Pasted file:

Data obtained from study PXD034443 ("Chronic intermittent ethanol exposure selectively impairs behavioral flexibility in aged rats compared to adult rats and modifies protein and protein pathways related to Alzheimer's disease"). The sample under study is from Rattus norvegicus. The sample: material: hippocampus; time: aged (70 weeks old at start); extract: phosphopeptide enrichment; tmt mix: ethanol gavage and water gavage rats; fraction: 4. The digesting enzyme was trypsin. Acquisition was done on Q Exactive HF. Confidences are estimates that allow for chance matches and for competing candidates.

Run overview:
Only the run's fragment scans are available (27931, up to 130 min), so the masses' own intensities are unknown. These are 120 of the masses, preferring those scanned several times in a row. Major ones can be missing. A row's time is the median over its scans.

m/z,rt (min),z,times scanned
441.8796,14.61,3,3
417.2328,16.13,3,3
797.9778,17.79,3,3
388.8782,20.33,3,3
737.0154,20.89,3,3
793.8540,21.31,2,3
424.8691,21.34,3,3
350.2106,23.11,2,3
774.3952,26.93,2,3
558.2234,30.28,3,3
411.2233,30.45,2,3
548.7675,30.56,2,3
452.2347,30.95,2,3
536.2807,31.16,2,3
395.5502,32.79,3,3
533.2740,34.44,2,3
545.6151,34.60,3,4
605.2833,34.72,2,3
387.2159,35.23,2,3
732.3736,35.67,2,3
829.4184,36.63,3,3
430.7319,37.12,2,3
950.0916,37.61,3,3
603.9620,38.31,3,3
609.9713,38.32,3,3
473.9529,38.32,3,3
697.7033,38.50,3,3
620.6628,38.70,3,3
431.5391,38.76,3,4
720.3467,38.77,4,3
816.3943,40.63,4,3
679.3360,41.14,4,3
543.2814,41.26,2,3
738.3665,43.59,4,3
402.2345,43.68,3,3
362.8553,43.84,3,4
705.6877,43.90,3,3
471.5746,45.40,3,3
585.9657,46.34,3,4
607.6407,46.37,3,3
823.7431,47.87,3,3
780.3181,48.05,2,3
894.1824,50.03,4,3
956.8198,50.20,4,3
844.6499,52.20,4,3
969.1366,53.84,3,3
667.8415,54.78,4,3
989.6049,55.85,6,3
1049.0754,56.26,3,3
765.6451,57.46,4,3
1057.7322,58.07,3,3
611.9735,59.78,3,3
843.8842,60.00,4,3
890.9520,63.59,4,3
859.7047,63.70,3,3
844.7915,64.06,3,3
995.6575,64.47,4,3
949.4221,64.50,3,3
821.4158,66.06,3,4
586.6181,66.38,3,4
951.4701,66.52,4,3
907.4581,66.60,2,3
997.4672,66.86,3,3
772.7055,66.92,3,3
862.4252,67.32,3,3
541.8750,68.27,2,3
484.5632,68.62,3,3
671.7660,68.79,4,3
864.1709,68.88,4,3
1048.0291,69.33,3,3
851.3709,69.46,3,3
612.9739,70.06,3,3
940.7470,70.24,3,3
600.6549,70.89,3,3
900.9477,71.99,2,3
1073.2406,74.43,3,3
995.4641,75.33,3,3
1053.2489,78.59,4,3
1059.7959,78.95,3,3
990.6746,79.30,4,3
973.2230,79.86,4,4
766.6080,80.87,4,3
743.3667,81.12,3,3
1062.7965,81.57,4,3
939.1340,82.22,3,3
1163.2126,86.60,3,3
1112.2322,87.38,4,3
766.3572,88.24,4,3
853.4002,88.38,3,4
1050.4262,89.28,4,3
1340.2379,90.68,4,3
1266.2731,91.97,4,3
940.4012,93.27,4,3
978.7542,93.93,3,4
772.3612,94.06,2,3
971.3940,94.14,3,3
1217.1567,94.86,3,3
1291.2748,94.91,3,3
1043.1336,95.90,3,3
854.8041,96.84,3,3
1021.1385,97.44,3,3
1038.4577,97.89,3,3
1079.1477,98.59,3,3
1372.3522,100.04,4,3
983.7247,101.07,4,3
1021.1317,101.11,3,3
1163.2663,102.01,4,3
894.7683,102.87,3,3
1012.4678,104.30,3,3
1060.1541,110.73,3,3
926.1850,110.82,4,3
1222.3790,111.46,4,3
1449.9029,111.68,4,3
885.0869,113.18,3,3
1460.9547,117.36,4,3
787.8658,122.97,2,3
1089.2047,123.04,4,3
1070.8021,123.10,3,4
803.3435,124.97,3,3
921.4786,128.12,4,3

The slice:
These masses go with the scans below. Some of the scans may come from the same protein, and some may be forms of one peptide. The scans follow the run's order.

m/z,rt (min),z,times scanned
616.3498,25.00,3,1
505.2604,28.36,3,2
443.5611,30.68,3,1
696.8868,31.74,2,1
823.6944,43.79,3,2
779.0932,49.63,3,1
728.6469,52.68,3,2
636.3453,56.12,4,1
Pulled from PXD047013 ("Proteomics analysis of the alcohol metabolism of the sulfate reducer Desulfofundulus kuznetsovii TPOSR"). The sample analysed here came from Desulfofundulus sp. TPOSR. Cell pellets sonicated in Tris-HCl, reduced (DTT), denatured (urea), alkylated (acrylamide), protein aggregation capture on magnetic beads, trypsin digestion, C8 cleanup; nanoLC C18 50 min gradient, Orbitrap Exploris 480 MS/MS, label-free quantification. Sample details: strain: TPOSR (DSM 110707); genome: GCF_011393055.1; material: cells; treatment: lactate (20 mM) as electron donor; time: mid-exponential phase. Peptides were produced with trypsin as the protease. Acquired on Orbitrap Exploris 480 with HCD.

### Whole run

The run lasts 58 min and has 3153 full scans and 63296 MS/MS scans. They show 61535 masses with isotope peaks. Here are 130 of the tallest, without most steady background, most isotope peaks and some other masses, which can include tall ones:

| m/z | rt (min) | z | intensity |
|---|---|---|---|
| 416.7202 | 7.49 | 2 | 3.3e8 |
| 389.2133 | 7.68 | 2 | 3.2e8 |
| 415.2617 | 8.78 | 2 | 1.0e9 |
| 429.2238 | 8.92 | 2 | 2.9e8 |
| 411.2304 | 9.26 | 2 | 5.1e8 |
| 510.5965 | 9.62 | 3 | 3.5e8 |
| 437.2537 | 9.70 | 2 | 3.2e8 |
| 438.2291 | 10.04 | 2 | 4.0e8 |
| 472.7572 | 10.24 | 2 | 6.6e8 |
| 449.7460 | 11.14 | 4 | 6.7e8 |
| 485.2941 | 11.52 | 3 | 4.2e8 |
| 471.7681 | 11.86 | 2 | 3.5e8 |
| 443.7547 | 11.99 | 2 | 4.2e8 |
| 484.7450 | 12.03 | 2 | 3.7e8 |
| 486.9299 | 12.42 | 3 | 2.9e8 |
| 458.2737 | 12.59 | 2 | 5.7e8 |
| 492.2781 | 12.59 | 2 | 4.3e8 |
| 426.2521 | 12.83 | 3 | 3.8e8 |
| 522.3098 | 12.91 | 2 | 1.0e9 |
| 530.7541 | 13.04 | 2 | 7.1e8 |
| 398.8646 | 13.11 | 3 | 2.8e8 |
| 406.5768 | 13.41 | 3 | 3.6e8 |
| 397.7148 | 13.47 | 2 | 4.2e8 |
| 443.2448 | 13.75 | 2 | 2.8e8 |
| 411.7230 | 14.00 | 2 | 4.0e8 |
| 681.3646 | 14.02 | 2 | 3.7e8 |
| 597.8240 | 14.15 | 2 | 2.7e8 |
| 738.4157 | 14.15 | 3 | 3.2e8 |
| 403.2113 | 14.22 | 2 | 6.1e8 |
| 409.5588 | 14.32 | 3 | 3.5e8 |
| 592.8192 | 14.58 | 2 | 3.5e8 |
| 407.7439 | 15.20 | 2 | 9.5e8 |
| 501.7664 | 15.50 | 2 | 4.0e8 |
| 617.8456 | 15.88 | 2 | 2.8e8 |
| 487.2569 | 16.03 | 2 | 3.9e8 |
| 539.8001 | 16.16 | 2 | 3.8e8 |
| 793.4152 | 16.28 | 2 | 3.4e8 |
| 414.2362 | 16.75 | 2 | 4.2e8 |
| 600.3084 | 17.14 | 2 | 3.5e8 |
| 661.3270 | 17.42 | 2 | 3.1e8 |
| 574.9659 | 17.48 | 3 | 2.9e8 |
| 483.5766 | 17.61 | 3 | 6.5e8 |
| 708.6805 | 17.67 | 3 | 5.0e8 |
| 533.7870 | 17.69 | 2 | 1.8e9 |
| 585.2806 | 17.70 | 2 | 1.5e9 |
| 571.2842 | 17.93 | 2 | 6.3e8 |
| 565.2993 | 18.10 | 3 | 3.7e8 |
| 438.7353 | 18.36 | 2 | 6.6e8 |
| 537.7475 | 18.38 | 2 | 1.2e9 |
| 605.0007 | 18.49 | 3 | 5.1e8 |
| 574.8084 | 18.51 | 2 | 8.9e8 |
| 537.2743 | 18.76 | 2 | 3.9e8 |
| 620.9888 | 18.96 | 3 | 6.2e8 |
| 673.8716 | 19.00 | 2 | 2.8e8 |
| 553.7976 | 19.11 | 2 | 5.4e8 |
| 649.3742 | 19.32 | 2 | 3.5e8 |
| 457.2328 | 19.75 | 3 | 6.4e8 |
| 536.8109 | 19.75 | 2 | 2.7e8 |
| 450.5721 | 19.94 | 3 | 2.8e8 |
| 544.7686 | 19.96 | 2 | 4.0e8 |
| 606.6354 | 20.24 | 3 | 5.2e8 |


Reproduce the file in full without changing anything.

Data obtained from study PXD034443 ("Chronic intermittent ethanol exposure selectively impairs behavioral flexibility in aged rats compared to adult rats and modifies protein and protein pathways related to Alzheimer's disease"). The sample under study is from Rattus norvegicus. The sample: material: hippocampus; time: aged (70 weeks old at start); extract: phosphopeptide enrichment; tmt mix: ethanol gavage and water gavage rats; fraction: 4. The digesting enzyme was trypsin. Acquisition was done on Q Exactive HF. Confidences are estimates that allow for chance matches and for competing candidates.

Run overview:
Only the run's fragment scans are available (27931, up to 130 min), so the masses' own intensities are unknown. These are 120 of the masses, preferring those scanned several times in a row. Major ones can be missing. A row's time is the median over its scans.

m/z,rt (min),z,times scanned
441.8796,14.61,3,3
417.2328,16.13,3,3
797.9778,17.79,3,3
388.8782,20.33,3,3
737.0154,20.89,3,3
793.8540,21.31,2,3
424.8691,21.34,3,3
350.2106,23.11,2,3
774.3952,26.93,2,3
558.2234,30.28,3,3
411.2233,30.45,2,3
548.7675,30.56,2,3
452.2347,30.95,2,3
536.2807,31.16,2,3
395.5502,32.79,3,3
533.2740,34.44,2,3
545.6151,34.60,3,4
605.2833,34.72,2,3
387.2159,35.23,2,3
732.3736,35.67,2,3
829.4184,36.63,3,3
430.7319,37.12,2,3
950.0916,37.61,3,3
603.9620,38.31,3,3
609.9713,38.32,3,3
473.9529,38.32,3,3
697.7033,38.50,3,3
620.6628,38.70,3,3
431.5391,38.76,3,4
720.3467,38.77,4,3
816.3943,40.63,4,3
679.3360,41.14,4,3
543.2814,41.26,2,3
738.3665,43.59,4,3
402.2345,43.68,3,3
362.8553,43.84,3,4
705.6877,43.90,3,3
471.5746,45.40,3,3
585.9657,46.34,3,4
607.6407,46.37,3,3
823.7431,47.87,3,3
780.3181,48.05,2,3
894.1824,50.03,4,3
956.8198,50.20,4,3
844.6499,52.20,4,3
969.1366,53.84,3,3
667.8415,54.78,4,3
989.6049,55.85,6,3
1049.0754,56.26,3,3
765.6451,57.46,4,3
1057.7322,58.07,3,3
611.9735,59.78,3,3
843.8842,60.00,4,3
890.9520,63.59,4,3
859.7047,63.70,3,3
844.7915,64.06,3,3
995.6575,64.47,4,3
949.4221,64.50,3,3
821.4158,66.06,3,4
586.6181,66.38,3,4
951.4701,66.52,4,3
907.4581,66.60,2,3
997.4672,66.86,3,3
772.7055,66.92,3,3
862.4252,67.32,3,3
541.8750,68.27,2,3
484.5632,68.62,3,3
671.7660,68.79,4,3
864.1709,68.88,4,3
1048.0291,69.33,3,3
851.3709,69.46,3,3
612.9739,70.06,3,3
940.7470,70.24,3,3
600.6549,70.89,3,3
900.9477,71.99,2,3
1073.2406,74.43,3,3
995.4641,75.33,3,3
1053.2489,78.59,4,3
1059.7959,78.95,3,3
990.6746,79.30,4,3
973.2230,79.86,4,4
766.6080,80.87,4,3
743.3667,81.12,3,3
1062.7965,81.57,4,3
939.1340,82.22,3,3
1163.2126,86.60,3,3
1112.2322,87.38,4,3
766.3572,88.24,4,3
853.4002,88.38,3,4
1050.4262,89.28,4,3
1340.2379,90.68,4,3
1266.2731,91.97,4,3
940.4012,93.27,4,3
978.7542,93.93,3,4
772.3612,94.06,2,3
971.3940,94.14,3,3
1217.1567,94.86,3,3
1291.2748,94.91,3,3
1043.1336,95.90,3,3
854.8041,96.84,3,3
1021.1385,97.44,3,3
1038.4577,97.89,3,3
1079.1477,98.59,3,3
1372.3522,100.04,4,3
983.7247,101.07,4,3
1021.1317,101.11,3,3
1163.2663,102.01,4,3
894.7683,102.87,3,3
1012.4678,104.30,3,3
1060.1541,110.73,3,3
926.1850,110.82,4,3
1222.3790,111.46,4,3
1449.9029,111.68,4,3
885.0869,113.18,3,3
1460.9547,117.36,4,3
787.8658,122.97,2,3
1089.2047,123.04,4,3
1070.8021,123.10,3,4
803.3435,124.97,3,3
921.4786,128.12,4,3

The slice:
These masses go with the scans below. Some of the scans may come from the same protein, and some may be forms of one peptide. The scans follow the run's order.

m/z,rt (min),z,times scanned
616.3498,25.00,3,1
505.2604,28.36,3,2
443.5611,30.68,3,1
696.8868,31.74,2,1
823.6944,43.79,3,2
779.0932,49.63,3,1
728.6469,52.68,3,2
636.3453,56.12,4,1
Pulled from PXD047013 ("Proteomics analysis of the alcohol metabolism of the sulfate reducer Desulfofundulus kuznetsovii TPOSR"). The sample analysed here came from Desulfofundulus sp. TPOSR. Cell pellets sonicated in Tris-HCl, reduced (DTT), denatured (urea), alkylated (acrylamide), protein aggregation capture on magnetic beads, trypsin digestion, C8 cleanup; nanoLC C18 50 min gradient, Orbitrap Exploris 480 MS/MS, label-free quantification. Sample details: strain: TPOSR (DSM 110707); genome: GCF_011393055.1; material: cells; treatment: lactate (20 mM) as electron donor; time: mid-exponential phase. Peptides were produced with trypsin as the protease. Acquired on Orbitrap Exploris 480 with HCD.

### Whole run

The run lasts 58 min and has 3153 full scans and 63296 MS/MS scans. They show 61535 masses with isotope peaks. Here are 130 of the tallest, without most steady background, most isotope peaks and some other masses, which can include tall ones:

| m/z | rt (min) | z | intensity |
|---|---|---|---|
| 416.7202 | 7.49 | 2 | 3.3e8 |
| 389.2133 | 7.68 | 2 | 3.2e8 |
| 415.2617 | 8.78 | 2 | 1.0e9 |
| 429.2238 | 8.92 | 2 | 2.9e8 |
| 411.2304 | 9.26 | 2 | 5.1e8 |
| 510.5965 | 9.62 | 3 | 3.5e8 |
| 437.2537 | 9.70 | 2 | 3.2e8 |
| 438.2291 | 10.04 | 2 | 4.0e8 |
| 472.7572 | 10.24 | 2 | 6.6e8 |
| 449.7460 | 11.14 | 4 | 6.7e8 |
| 485.2941 | 11.52 | 3 | 4.2e8 |
| 471.7681 | 11.86 | 2 | 3.5e8 |
| 443.7547 | 11.99 | 2 | 4.2e8 |
| 484.7450 | 12.03 | 2 | 3.7e8 |
| 486.9299 | 12.42 | 3 | 2.9e8 |
| 458.2737 | 12.59 | 2 | 5.7e8 |
| 492.2781 | 12.59 | 2 | 4.3e8 |
| 426.2521 | 12.83 | 3 | 3.8e8 |
| 522.3098 | 12.91 | 2 | 1.0e9 |
| 530.7541 | 13.04 | 2 | 7.1e8 |
| 398.8646 | 13.11 | 3 | 2.8e8 |
| 406.5768 | 13.41 | 3 | 3.6e8 |
| 397.7148 | 13.47 | 2 | 4.2e8 |
| 443.2448 | 13.75 | 2 | 2.8e8 |
| 411.7230 | 14.00 | 2 | 4.0e8 |
| 681.3646 | 14.02 | 2 | 3.7e8 |
| 597.8240 | 14.15 | 2 | 2.7e8 |
| 738.4157 | 14.15 | 3 | 3.2e8 |
| 403.2113 | 14.22 | 2 | 6.1e8 |
| 409.5588 | 14.32 | 3 | 3.5e8 |
| 592.8192 | 14.58 | 2 | 3.5e8 |
| 407.7439 | 15.20 | 2 | 9.5e8 |
| 501.7664 | 15.50 | 2 | 4.0e8 |
| 617.8456 | 15.88 | 2 | 2.8e8 |
| 487.2569 | 16.03 | 2 | 3.9e8 |
| 539.8001 | 16.16 | 2 | 3.8e8 |
| 793.4152 | 16.28 | 2 | 3.4e8 |
| 414.2362 | 16.75 | 2 | 4.2e8 |
| 600.3084 | 17.14 | 2 | 3.5e8 |
| 661.3270 | 17.42 | 2 | 3.1e8 |
| 574.9659 | 17.48 | 3 | 2.9e8 |
| 483.5766 | 17.61 | 3 | 6.5e8 |
| 708.6805 | 17.67 | 3 | 5.0e8 |
| 533.7870 | 17.69 | 2 | 1.8e9 |
| 585.2806 | 17.70 | 2 | 1.5e9 |
| 571.2842 | 17.93 | 2 | 6.3e8 |
| 565.2993 | 18.10 | 3 | 3.7e8 |
| 438.7353 | 18.36 | 2 | 6.6e8 |
| 537.7475 | 18.38 | 2 | 1.2e9 |
| 605.0007 | 18.49 | 3 | 5.1e8 |
| 574.8084 | 18.51 | 2 | 8.9e8 |
| 537.2743 | 18.76 | 2 | 3.9e8 |
| 620.9888 | 18.96 | 3 | 6.2e8 |
| 673.8716 | 19.00 | 2 | 2.8e8 |
| 553.7976 | 19.11 | 2 | 5.4e8 |
| 649.3742 | 19.32 | 2 | 3.5e8 |
| 457.2328 | 19.75 | 3 | 6.4e8 |
| 536.8109 | 19.75 | 2 | 2.7e8 |
| 450.5721 | 19.94 | 3 | 2.8e8 |
| 544.7686 | 19.96 | 2 | 4.0e8 |
| 606.6354 | 20.24 | 3 | 5.2e8 |